Meet Goose

If you follow my blog, you may remember that last month, when we were staying in the Peak District, the farmer kindly gave me three goose eggs. Each one was the size of four chicken eggs. I wrapped them up in toilet paper (I didn’t have anything better) and we drove them home. After letting them rest for 24 hours, I put them into the incubator, and searched online to find out how to hatch geese eggs.

My incubator automatically turns chicken eggs, but these were much too large. Every day I turned them 180˚ an odd number of times (thus ensuring that they were never the same way up for two nights in a row). This is because the embryo can get stuck, and won’t develop properly. I kept them at 37.5˚C, and 50% humidity.

Different birds incubate for different periods. A duck is 4 weeks—though often hatch a few days early. A chicken is pretty much always exactly 21 days. A goose is anything from 28 to 35 days. After a week, I sat in a dark room, and shone a bright torch through the shell. Two eggs had the clear shadow of the yolk, turning as I moved the egg. One egg had tiny threads of veins, and when I turned the egg, the shadow of the yolk stayed still—fasten in position. Which meant I had one fertile egg.

Birds need a flock, so one goose would be lonely. Goose eggs are expensive, and I wasn’t certain that I would manage to hatch them anyway, so was loath to buy more. Instead I went on Ebay and bought some Buff Orpington chicken eggs. They should have arrived the following day, meaning they would hatch potentially at the same time. Unfortunately the annoying seller didn’t post them immediately, so they were about two weeks later than the goose egg going into the incubator (and therefore one week later hatching). But it was the best I could do.

After a couple of weeks, I started to spray the goose egg with cold water—mimicking the mother goose returning to the nest after a swim (not sure what the chicken eggs thought about that, as chickens are not known for their swimming). Only one chicken egg was fertile, so now I had two eggs, and hoped the hatchlings would be friends. After 28 days, I stopped turning the goose egg, and raised the humidity to 70% (which is not great for the chicken egg, but humidity is unlikely to kill it—they are only vulnerable to temperature change, and that remained at 37.5˚C).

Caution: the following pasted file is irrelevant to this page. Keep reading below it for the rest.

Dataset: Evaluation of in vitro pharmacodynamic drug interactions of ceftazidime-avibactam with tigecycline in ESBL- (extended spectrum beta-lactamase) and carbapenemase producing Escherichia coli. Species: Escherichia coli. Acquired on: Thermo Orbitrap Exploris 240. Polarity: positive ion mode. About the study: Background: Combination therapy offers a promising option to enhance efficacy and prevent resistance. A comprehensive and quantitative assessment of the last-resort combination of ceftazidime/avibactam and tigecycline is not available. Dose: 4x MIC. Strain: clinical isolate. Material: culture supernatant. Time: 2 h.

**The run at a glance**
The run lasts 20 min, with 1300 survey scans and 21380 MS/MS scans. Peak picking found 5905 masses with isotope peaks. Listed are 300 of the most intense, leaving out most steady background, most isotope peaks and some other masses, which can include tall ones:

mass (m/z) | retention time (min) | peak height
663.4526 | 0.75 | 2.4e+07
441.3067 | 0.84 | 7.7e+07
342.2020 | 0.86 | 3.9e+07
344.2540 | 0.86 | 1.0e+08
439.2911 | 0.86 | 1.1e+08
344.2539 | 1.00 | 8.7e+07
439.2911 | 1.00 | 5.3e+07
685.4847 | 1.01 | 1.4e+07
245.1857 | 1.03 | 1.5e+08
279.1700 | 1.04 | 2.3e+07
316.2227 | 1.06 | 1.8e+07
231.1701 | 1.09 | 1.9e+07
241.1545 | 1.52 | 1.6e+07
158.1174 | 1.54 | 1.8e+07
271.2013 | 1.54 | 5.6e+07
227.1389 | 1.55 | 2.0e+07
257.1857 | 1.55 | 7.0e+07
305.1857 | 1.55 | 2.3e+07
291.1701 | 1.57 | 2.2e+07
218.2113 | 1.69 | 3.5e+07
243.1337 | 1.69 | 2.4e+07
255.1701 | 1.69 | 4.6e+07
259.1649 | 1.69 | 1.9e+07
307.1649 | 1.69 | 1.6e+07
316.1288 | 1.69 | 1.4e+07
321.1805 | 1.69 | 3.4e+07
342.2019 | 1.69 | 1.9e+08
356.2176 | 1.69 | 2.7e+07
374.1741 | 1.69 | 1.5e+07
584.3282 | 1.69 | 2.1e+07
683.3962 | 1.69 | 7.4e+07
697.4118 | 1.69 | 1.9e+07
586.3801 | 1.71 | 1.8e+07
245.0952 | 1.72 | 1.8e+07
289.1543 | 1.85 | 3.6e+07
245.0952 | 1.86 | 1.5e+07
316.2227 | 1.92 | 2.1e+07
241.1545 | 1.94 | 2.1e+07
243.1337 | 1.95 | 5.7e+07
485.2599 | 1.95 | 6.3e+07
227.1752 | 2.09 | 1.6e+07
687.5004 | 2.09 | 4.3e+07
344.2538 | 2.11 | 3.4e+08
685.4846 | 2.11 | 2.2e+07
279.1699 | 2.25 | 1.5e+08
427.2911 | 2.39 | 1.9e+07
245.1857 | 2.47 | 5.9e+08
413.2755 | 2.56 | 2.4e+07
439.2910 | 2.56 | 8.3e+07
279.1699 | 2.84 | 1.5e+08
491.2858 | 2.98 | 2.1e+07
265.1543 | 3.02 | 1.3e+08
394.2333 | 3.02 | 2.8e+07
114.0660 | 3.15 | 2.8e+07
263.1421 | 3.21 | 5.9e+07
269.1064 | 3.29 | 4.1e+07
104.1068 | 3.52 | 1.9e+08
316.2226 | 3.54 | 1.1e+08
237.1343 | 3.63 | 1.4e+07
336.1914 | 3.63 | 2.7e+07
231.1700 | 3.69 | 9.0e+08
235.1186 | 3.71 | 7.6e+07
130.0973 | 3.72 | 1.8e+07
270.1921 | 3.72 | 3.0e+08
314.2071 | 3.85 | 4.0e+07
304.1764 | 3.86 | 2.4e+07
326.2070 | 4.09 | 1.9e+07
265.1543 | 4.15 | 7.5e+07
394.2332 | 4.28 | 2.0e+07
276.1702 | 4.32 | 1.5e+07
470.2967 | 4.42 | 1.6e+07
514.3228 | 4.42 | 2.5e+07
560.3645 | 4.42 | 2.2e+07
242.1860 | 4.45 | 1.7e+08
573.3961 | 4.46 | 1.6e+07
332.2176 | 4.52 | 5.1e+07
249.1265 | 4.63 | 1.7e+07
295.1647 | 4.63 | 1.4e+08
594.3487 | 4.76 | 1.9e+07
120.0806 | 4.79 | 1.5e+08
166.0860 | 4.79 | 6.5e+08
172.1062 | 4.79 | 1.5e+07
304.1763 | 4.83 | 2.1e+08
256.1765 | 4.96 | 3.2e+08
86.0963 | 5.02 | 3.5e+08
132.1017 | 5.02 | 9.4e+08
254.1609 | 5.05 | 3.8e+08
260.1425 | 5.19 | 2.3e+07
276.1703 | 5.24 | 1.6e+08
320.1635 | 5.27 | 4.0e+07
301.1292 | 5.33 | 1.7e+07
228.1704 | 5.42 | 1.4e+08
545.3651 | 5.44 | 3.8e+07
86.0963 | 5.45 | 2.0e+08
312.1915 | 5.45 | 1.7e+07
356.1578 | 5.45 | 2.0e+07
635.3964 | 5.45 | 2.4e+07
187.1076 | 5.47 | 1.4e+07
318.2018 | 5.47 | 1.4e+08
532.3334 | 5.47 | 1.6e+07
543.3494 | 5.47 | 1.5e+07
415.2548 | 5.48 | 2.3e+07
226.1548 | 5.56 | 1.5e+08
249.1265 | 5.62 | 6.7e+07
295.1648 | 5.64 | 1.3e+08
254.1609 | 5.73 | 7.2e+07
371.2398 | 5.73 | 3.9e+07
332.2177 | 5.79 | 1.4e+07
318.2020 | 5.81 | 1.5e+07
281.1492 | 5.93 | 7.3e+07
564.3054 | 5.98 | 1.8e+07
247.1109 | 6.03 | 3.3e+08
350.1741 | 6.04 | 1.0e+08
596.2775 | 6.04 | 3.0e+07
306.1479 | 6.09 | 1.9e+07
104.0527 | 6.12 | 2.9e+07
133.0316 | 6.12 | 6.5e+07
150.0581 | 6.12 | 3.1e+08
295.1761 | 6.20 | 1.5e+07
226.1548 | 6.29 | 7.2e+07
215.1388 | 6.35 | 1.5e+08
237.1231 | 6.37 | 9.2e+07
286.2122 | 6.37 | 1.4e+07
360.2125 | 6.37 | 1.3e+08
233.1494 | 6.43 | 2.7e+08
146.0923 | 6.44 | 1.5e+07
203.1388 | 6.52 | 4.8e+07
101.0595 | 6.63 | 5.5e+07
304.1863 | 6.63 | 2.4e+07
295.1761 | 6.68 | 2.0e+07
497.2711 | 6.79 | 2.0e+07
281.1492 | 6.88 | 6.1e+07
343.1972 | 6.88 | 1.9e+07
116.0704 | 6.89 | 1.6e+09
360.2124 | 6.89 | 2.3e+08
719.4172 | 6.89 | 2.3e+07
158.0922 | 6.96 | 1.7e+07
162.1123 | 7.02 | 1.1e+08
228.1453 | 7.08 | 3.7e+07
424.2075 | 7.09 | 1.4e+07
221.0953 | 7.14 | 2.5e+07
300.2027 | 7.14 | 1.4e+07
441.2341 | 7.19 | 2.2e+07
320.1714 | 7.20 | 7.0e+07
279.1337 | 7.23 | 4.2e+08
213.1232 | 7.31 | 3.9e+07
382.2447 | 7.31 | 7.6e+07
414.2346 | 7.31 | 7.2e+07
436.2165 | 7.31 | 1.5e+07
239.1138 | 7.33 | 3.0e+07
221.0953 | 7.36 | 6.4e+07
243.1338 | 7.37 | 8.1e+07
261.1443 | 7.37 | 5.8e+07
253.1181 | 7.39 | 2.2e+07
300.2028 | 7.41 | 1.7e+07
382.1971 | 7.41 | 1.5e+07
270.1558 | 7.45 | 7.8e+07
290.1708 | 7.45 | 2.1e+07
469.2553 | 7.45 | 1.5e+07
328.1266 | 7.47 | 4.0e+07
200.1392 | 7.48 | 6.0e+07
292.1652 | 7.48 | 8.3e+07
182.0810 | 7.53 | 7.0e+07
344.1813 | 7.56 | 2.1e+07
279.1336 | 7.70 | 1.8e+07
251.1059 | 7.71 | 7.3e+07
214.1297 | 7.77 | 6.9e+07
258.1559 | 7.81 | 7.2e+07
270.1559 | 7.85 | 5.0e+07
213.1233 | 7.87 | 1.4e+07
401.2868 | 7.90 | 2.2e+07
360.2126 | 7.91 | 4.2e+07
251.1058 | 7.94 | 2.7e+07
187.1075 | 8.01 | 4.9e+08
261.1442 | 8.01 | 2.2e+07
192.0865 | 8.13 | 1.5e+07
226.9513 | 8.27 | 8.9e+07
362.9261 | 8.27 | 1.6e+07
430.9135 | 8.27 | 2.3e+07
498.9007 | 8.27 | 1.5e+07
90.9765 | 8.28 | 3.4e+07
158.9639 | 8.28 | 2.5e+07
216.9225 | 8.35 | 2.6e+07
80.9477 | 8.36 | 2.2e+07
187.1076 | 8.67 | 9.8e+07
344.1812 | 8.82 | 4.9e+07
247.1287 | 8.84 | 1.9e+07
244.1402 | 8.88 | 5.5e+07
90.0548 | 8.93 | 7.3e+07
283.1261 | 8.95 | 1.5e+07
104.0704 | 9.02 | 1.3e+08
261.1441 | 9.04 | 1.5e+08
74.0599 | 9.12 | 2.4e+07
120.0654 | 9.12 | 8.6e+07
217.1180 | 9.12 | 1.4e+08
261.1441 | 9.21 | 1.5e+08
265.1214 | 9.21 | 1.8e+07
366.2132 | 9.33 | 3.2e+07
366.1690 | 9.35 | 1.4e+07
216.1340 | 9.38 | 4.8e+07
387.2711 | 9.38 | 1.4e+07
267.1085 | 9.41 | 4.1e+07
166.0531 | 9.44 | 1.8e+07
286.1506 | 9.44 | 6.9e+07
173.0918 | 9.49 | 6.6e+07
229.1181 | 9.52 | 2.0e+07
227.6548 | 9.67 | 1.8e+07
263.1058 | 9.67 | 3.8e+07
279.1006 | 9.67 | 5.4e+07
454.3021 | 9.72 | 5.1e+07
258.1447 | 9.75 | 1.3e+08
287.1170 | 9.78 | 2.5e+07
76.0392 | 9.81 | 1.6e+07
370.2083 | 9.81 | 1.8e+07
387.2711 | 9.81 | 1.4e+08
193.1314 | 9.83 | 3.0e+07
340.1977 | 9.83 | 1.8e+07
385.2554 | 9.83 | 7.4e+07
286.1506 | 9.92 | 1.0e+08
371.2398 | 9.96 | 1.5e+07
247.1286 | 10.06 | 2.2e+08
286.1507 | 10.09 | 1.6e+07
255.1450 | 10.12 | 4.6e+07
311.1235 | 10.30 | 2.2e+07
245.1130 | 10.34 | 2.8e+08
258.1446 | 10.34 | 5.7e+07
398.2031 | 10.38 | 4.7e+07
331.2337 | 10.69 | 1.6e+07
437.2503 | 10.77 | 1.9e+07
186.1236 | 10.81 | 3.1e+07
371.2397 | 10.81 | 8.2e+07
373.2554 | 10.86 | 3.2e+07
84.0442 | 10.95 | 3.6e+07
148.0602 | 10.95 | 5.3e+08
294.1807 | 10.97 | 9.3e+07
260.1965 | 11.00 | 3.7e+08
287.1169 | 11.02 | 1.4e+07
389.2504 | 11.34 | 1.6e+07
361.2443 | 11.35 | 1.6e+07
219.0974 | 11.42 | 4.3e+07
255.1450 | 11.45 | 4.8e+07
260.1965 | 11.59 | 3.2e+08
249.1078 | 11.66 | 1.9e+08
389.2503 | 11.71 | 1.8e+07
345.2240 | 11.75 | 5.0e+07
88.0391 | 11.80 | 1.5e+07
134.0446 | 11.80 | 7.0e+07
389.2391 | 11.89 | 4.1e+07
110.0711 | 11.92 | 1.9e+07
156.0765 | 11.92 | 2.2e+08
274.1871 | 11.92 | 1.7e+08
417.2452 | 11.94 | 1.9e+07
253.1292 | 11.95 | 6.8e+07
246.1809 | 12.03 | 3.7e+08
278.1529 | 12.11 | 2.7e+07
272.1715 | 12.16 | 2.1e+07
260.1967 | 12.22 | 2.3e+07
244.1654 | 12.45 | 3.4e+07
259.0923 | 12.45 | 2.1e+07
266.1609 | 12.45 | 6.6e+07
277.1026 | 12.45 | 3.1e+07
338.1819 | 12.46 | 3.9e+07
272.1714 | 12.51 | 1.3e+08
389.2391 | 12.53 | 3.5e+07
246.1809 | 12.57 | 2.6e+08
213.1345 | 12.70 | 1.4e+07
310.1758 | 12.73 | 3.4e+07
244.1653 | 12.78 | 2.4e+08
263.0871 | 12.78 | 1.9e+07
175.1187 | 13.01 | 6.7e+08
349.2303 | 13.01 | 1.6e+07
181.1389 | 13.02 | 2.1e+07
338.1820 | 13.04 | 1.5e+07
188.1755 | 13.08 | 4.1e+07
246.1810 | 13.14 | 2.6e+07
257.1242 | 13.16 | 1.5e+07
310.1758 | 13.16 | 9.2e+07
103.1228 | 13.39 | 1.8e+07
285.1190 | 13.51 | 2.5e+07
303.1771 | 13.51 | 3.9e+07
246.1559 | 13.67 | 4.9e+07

After 29 days, nothing. After 30 days, nothing. After 31 days, I decided I would wait until the 35-day mark, and then chuck it away. After 32 days, I could hear very loud cheeping from inside the egg. After 33 days, a crack appeared down one side. After 34 days, the crack was a ‘zipper’ around the egg, and the gosling managed to push off the end and wriggle out. It was a poor little thing, very weak, and a chunk of fluff must have stuck to the shell, because it had a bald spot. It was also enormous!

Not a looker! Poor thing was exhausted after hatching.

I left it in the incubator to dry off, but when it started playing football with the chicken egg, I decided it was best to move it to the brooder. (Fancy name for a plastic box in the garage stuffed with hay, with a heat lamp hanging above it.) It had pots of water and chick crumb, and a mirror for company. It spent a lot of time chatting to the mirror. The following day was sunny, so I decided to put it in with the ducklings for a little while. As a social experiment, it was a failure. Even though they were separated by netting, the ducklings (almost fully grown) tried to push their heads through the bars to peck it. The gosling stood up, and raised its little stubby wings in a cute imitation of the scary pre-fight warning that adult geese do. I worried it might decide to go near enough to be pecked/killed, so put it back under the heat lamp with its mirror-friend. I will try again when it’s bigger.